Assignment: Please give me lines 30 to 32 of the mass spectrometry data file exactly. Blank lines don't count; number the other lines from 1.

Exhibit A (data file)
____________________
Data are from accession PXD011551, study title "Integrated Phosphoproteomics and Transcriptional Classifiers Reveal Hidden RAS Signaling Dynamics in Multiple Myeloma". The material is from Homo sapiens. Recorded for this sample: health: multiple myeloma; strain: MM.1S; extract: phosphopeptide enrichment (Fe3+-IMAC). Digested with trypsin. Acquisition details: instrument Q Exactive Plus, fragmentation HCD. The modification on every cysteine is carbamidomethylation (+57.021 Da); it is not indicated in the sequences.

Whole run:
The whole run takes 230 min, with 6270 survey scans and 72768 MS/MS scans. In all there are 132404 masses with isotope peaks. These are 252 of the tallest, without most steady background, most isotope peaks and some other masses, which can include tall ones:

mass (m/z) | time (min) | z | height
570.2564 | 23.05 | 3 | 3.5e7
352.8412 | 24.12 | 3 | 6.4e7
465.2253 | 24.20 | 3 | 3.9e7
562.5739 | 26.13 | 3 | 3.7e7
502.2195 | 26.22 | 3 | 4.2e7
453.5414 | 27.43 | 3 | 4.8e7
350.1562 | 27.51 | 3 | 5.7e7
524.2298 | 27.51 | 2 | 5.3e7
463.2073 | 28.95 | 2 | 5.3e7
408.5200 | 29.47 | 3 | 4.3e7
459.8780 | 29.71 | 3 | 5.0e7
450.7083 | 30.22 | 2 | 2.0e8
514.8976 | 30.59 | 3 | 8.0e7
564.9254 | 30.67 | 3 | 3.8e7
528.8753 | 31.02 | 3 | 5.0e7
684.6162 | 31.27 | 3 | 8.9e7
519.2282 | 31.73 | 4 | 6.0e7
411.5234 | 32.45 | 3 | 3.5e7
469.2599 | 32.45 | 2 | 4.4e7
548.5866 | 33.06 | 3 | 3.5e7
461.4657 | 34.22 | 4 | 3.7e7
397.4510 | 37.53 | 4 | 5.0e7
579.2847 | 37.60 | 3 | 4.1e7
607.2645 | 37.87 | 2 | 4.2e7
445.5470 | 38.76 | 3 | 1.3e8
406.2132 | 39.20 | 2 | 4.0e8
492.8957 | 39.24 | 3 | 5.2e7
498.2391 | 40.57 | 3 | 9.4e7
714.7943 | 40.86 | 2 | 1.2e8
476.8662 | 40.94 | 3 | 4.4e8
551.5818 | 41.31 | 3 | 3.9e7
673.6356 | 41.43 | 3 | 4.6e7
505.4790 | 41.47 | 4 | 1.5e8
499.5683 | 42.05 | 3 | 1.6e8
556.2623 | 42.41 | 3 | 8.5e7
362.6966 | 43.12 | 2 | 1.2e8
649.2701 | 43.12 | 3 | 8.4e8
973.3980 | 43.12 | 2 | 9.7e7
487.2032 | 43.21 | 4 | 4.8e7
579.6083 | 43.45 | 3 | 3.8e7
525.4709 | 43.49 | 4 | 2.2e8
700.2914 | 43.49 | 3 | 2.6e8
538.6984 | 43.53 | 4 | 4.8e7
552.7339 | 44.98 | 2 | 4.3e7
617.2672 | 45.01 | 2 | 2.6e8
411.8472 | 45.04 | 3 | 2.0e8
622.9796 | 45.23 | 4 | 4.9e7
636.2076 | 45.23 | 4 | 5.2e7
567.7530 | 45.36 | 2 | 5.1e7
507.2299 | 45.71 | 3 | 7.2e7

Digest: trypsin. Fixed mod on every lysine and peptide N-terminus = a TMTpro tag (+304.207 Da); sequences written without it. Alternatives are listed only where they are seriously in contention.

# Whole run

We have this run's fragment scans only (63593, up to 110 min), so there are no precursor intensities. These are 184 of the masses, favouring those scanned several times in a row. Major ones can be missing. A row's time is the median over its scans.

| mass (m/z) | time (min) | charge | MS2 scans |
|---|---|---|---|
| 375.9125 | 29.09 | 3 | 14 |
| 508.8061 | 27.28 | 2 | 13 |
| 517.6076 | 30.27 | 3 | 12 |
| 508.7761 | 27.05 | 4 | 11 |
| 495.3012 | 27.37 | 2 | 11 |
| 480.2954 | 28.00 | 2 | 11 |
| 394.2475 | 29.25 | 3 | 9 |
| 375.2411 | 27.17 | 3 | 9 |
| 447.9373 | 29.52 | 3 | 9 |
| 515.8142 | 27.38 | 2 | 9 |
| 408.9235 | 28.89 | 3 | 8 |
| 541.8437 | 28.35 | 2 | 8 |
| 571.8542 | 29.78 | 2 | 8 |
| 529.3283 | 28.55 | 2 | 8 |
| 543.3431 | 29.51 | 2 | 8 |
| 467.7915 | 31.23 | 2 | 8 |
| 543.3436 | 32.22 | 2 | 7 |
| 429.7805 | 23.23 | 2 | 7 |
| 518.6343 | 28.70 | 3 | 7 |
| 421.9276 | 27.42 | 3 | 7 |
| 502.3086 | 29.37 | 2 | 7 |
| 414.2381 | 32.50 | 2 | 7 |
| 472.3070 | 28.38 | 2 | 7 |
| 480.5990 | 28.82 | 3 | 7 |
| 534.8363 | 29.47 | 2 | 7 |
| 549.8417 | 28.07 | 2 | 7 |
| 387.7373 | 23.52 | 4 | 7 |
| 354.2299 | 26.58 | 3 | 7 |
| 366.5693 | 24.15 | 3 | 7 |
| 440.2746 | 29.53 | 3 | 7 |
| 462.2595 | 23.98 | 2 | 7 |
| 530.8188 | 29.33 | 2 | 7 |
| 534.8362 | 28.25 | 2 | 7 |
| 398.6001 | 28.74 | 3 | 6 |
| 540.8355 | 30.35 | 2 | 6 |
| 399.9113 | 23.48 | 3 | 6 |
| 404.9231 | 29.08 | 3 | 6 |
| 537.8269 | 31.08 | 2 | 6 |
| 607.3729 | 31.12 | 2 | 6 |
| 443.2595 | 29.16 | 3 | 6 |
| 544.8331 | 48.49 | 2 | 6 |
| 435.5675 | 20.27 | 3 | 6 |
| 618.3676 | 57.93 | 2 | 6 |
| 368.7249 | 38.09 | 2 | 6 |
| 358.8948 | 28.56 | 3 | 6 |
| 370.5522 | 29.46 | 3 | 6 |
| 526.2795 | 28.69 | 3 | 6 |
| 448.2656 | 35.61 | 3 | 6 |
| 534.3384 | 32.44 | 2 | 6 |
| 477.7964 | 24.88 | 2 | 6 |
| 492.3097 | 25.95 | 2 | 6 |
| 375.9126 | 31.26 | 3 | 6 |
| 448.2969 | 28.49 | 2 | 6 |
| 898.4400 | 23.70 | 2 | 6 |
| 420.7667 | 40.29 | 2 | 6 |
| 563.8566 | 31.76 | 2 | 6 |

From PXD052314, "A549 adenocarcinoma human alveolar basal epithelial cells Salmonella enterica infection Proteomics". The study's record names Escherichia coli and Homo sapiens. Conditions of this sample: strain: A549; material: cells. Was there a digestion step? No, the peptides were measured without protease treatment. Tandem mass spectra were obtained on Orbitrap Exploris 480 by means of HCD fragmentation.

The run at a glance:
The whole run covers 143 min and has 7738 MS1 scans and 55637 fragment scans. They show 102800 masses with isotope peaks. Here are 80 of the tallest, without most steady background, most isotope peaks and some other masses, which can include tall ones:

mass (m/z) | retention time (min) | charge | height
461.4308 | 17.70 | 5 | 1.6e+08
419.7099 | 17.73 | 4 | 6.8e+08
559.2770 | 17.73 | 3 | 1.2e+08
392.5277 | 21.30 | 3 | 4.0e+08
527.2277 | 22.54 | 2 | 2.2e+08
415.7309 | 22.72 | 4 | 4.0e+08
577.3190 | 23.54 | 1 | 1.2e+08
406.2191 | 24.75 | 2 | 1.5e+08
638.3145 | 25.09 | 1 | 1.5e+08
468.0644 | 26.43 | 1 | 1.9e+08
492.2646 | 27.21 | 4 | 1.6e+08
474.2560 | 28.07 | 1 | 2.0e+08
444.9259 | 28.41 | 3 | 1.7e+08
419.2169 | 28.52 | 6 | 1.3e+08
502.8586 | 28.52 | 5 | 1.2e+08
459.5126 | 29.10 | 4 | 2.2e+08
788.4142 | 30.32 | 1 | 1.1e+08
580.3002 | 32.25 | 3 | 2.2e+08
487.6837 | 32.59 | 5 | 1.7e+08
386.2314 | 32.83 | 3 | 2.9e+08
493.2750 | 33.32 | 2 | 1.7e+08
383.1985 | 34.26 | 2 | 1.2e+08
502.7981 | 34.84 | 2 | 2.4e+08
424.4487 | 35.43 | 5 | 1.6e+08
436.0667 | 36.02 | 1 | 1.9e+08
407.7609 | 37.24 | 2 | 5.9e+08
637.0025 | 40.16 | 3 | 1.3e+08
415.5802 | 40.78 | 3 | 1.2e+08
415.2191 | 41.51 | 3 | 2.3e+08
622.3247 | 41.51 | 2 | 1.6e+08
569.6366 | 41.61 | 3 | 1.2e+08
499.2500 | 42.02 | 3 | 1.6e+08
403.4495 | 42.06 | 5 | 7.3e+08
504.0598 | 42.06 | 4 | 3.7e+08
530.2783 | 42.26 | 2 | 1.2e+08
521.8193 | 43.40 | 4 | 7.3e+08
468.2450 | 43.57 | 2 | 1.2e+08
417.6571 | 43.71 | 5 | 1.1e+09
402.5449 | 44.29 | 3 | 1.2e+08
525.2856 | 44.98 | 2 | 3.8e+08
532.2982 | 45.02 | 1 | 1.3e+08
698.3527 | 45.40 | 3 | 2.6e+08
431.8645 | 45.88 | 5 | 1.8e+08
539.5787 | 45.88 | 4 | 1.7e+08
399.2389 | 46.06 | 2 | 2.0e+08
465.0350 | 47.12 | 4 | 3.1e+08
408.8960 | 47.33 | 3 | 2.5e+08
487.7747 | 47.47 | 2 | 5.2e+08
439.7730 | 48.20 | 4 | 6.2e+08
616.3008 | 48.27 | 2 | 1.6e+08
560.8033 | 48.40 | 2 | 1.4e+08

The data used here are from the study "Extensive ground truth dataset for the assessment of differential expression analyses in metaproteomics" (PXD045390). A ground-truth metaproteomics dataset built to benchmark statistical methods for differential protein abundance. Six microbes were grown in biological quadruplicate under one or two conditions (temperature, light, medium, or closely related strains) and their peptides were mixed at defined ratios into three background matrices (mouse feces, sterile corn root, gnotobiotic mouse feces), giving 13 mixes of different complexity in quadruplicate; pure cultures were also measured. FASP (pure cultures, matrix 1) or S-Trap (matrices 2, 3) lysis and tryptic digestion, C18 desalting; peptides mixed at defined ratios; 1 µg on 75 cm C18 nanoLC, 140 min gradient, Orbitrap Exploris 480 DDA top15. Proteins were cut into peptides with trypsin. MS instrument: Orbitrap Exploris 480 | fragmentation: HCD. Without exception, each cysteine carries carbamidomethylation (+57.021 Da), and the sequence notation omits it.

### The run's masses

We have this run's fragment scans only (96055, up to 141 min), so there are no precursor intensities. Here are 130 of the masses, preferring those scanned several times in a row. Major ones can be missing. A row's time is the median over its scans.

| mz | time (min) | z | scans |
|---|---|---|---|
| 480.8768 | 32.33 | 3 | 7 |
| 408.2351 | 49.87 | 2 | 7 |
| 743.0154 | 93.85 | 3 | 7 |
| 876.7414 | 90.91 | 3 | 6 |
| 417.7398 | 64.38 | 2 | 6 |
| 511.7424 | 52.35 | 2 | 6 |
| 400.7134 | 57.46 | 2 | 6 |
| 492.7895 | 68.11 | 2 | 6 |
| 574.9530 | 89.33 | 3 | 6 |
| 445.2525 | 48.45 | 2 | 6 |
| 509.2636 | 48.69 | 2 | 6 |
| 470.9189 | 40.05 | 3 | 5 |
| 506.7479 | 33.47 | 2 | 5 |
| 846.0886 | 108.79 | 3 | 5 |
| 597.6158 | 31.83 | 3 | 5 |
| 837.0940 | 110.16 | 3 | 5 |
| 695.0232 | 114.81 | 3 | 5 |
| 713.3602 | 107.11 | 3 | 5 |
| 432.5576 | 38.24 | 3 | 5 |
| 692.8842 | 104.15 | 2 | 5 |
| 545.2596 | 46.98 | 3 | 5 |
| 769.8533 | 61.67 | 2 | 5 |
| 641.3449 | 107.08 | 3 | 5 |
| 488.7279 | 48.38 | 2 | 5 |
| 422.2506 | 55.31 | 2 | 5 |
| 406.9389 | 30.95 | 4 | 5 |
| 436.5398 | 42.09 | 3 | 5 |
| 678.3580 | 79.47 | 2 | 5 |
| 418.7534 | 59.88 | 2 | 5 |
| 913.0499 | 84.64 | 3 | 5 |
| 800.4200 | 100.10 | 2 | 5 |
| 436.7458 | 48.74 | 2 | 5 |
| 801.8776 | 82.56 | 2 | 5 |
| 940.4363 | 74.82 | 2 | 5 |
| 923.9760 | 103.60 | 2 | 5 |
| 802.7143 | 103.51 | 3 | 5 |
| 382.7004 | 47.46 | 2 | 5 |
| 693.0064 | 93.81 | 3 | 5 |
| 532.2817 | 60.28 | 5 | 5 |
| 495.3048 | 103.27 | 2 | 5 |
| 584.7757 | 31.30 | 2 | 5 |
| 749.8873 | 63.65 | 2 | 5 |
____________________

406.2132 | 39.20 | 2 | 4.0e8
492.8957 | 39.24 | 3 | 5.2e7
498.2391 | 40.57 | 3 | 9.4e7